Special Features

  • Special Feature / Interview
  • 12.20.18

The Institutional Factbook

  • by Wendy Kallina
Wendy Kallina

Nearly two decades ago, as a faculty member coordinating a major, I was referred to the factbook when looking for metrics for a five-year program review. Trying to understand the graduation rate and retention rate that I was seeing, I remember being absolutely floored when the assistant registrar confirmed that I should only count freshman students who started their first term in my program. Less than 5% of my students were in that group – how could that be right? My scope was limited to the metrics I was told to include in a program review, my frame of reference was programmatic, and I am not sure that I even thought about why those definitions would matter beyond my department.

Nearly two decades later, I was invited to a multi-departmental meeting to specifically talk about institutional metrics. I opened the conversation with a review of the data requests from the chairs and assistant deans. During the discussion of rates and trends with this very engaged group, I recognized the puzzlement of being a faculty member trying to understand data without the larger context. I asked for some time to talk about definitions, data sources, and IPEDS and they agreed. Within minutes, the conversation changed as they understood the source of the definitions for many of the metrics they were being held accountable for, how they could access additional institutional and comparison data related to those metrics, and how to find data in the factbook.

Since that meeting, I have been thinking about the institutional factbook. Technology has allowed us to move away from expensive printed factbooks with their glossy covers and beautiful pictures. Some institutions offer the factbook in PDF format, which has allowed even more historical information, alumni biographies, student work, or fun facts to be included without the accompanying printing costs. Other institutions are offering a more interactive format and users can print selected information, tables, or charts. There also appears to be a group of institutions that have abandoned the title of factbook altogether in favor of an offering of interactive tables on the IR website. Overall, despite the changes in format, the actual data offerings tend to remain the same.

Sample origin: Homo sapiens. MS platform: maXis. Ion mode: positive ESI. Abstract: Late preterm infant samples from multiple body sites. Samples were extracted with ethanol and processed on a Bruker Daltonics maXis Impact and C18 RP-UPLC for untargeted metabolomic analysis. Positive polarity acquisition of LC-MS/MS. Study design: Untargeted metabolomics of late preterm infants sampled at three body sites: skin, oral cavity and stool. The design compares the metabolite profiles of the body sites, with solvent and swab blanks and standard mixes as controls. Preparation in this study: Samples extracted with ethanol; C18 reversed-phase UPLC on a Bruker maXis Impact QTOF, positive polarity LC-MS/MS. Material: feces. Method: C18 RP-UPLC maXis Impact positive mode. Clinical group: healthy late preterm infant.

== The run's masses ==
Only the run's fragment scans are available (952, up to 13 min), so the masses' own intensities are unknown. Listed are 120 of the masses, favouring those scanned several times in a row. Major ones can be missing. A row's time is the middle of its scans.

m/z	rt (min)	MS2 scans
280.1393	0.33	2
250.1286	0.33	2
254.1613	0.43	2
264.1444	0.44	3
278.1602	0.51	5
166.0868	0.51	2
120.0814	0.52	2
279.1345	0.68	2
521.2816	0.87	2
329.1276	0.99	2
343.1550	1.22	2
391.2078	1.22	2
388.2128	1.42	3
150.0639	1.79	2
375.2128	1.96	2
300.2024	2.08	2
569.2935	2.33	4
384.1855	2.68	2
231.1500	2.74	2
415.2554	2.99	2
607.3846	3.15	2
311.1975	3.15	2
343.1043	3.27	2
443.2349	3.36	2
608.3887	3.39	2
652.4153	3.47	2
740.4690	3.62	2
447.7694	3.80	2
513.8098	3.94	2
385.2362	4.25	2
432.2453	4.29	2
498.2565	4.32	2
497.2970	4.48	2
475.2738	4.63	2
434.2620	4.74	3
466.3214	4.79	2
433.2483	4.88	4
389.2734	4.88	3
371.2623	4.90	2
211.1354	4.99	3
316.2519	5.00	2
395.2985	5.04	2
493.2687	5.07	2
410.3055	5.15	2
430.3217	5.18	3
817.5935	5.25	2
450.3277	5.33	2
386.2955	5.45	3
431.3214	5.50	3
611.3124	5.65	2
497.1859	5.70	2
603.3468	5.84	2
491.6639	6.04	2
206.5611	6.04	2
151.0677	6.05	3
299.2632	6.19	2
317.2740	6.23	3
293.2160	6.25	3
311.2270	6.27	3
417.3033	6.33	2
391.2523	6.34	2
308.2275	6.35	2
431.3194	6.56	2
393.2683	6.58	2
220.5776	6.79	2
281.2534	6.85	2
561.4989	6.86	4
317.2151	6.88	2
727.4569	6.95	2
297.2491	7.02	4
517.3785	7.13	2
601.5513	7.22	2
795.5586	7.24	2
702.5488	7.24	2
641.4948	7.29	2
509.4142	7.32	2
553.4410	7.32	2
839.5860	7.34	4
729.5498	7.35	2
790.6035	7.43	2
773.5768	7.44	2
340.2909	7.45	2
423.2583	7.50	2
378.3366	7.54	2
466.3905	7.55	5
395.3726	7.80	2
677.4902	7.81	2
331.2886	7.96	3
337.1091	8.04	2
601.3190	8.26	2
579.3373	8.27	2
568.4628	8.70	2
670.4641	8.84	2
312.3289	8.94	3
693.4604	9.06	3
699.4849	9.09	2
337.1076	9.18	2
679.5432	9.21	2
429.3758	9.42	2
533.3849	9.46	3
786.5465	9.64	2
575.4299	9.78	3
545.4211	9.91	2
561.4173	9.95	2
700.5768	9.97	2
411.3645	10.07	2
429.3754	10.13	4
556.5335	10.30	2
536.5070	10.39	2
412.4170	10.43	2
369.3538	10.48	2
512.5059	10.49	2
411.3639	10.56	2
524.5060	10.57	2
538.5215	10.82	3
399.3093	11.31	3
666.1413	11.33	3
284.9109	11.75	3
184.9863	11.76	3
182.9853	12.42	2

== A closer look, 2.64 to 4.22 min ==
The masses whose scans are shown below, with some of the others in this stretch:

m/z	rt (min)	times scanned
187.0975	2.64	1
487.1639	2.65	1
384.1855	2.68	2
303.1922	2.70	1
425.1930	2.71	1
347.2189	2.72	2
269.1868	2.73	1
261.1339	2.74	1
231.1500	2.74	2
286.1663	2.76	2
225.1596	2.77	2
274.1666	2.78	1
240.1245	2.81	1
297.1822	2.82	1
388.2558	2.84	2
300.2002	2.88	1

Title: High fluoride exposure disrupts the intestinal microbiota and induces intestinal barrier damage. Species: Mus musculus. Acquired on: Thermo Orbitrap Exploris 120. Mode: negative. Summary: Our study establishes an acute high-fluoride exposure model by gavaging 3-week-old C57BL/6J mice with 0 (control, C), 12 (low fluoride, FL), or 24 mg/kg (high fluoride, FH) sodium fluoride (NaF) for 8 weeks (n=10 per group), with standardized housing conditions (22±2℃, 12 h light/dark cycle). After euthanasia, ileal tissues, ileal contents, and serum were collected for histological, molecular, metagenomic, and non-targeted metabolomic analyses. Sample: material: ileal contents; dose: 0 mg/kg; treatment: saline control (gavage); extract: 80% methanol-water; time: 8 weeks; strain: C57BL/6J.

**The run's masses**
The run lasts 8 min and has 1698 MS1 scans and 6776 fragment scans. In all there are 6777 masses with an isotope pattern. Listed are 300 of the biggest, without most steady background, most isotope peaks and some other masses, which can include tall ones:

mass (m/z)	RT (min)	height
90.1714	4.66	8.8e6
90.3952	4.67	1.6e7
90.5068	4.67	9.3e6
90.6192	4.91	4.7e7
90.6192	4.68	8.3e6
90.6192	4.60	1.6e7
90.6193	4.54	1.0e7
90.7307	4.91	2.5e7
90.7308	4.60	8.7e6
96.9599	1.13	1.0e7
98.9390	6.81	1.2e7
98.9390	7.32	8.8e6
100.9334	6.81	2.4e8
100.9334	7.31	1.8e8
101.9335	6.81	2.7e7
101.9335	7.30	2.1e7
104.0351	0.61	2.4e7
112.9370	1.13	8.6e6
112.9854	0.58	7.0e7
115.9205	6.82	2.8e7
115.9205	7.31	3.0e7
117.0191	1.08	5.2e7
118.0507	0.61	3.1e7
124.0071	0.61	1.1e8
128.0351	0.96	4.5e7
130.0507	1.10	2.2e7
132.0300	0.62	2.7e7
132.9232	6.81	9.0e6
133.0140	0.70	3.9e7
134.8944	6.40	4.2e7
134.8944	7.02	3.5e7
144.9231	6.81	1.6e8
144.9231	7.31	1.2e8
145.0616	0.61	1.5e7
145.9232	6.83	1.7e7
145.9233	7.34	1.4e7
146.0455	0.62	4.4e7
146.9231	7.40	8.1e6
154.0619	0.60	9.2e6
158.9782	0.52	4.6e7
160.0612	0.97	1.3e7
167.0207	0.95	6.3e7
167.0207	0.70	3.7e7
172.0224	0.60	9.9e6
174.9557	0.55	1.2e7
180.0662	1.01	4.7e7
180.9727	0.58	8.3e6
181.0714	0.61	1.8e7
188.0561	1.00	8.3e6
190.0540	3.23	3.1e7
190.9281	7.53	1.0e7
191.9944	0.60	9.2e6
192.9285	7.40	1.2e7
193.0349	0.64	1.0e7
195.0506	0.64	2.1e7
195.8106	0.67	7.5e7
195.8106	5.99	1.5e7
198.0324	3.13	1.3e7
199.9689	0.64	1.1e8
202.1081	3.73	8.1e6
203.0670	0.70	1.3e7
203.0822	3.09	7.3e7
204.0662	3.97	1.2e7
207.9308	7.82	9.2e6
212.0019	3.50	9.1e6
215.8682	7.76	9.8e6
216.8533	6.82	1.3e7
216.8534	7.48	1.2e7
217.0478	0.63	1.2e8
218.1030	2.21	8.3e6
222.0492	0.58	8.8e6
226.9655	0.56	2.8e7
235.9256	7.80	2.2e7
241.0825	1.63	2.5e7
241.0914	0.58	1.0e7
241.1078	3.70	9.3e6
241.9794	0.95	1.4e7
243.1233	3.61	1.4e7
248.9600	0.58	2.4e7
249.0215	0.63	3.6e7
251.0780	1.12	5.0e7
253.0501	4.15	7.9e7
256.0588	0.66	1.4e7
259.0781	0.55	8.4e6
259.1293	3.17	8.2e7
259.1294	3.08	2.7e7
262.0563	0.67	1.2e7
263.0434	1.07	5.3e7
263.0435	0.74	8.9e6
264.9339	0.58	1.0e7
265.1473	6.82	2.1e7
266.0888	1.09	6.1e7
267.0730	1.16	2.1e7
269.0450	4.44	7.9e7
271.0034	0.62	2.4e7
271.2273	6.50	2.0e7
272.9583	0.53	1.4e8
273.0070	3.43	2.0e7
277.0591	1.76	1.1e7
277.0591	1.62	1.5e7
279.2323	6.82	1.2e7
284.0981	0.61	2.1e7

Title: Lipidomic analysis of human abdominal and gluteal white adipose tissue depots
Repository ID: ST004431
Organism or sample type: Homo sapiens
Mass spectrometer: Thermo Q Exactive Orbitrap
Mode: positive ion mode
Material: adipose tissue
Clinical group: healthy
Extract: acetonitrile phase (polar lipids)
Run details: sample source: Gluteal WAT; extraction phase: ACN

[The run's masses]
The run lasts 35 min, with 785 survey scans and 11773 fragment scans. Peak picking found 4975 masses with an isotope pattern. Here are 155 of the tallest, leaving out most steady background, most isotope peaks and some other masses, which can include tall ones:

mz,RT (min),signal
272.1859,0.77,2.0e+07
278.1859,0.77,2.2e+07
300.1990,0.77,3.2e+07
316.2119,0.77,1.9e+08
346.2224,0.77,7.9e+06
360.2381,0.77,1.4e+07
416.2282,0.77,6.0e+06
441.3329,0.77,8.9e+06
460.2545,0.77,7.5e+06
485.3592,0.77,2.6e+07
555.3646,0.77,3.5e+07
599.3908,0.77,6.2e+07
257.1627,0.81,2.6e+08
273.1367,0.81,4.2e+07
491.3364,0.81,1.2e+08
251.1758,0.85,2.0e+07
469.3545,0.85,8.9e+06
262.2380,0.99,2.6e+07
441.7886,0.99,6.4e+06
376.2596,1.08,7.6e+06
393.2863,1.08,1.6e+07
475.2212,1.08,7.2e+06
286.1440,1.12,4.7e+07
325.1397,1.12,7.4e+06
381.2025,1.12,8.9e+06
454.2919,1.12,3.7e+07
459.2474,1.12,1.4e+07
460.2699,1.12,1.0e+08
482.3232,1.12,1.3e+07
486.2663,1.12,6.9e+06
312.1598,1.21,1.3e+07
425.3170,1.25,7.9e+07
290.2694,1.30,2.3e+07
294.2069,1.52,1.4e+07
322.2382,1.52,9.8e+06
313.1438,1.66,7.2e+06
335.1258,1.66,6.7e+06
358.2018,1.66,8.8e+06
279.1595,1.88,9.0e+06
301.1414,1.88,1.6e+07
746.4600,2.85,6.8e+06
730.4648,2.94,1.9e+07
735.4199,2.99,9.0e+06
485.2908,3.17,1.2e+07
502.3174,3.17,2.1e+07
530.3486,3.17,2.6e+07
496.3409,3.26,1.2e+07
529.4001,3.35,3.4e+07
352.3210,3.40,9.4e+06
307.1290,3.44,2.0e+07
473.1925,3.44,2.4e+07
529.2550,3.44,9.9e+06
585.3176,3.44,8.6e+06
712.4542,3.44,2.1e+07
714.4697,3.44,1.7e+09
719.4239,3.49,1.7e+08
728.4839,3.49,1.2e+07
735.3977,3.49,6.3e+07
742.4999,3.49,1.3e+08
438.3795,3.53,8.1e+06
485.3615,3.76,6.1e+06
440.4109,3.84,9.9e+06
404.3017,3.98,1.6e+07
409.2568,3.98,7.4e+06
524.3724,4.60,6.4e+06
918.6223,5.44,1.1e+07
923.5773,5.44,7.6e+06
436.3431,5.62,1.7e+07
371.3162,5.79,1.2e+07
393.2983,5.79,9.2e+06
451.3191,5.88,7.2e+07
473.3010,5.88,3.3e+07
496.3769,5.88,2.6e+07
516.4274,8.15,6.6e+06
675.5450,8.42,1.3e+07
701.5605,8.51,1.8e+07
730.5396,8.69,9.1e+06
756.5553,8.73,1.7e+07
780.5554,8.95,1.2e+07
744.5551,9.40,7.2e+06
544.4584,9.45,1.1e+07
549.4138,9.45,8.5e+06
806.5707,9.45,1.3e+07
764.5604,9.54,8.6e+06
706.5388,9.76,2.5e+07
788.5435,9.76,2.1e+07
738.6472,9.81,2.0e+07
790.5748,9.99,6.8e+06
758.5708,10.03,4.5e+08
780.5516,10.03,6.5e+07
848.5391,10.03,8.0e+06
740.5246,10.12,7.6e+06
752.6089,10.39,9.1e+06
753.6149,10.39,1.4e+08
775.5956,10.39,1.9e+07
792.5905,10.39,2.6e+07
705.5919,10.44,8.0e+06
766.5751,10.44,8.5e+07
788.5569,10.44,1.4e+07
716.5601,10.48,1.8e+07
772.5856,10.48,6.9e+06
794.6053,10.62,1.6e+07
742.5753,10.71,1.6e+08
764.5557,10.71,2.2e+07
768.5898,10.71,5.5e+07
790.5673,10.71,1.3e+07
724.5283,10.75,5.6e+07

All of this to say that we have a history of investing time and effort into our factbooks but less time into explaining their contents and promoting their use. We can all point to our data super users, but are we assuming a level of understanding about institutional metrics that doesn’t universally exist in our faculty and staff? As I was reviewing multiple factbooks for inspiration, I couldn’t help but wonder if we create factbooks for other institutional researchers. Is it enough for our average consumer to add a note to our graduation rate chart that we use a first-time, full-time freshman cohort?

What is first-time? Ever in college or at that institution? How many classes count as full-time? What is a cohort, anyway?

We try to avoid the use of academic jargon with students, especially first-generation students, because we know it is a barrier to communication. Are we, as institutional researchers, using our own jargon? I will confess to having to backtrack and provide a definition more than once when talking to a broader academic audience.

For most of the college community, the factbook is the primary means of interaction with the institutional research office. Is there a way to leverage the factbook to facilitate the growth of data literacy across the institution? How can we provide additional information or context to enable the reader to actually make sense of the data? Put another way, how can we explain what the data are for an audience who doesn’t work with the data on a regular basis? Or how do we reach the audience who hasn’t fully realized the potential uses for the data?

The form and structure of factbooks has changed and, in some cases and for some users, these changes have likely been dramatic. Perhaps it is time to turn our attention to the function of our factbooks. If the function is to report and our improvements are focused on making reports easier to access and customize, then there has been substantial movement in the right direction. If function includes some interpretation or assistance in understanding and use of the data, then there hasn’t been much movement at all.

I am not sure how this movement would happen. An institution-wide training is impractical for many reasons, but maybe some combination of resources, embedded in the factbook or easily accessible through the IR office could be considered. It is becoming increasingly clear that access to the data is not enough, people need to know how to use the data. Our institutional factbooks could serve not only as a source of data but as invitations to explore the data.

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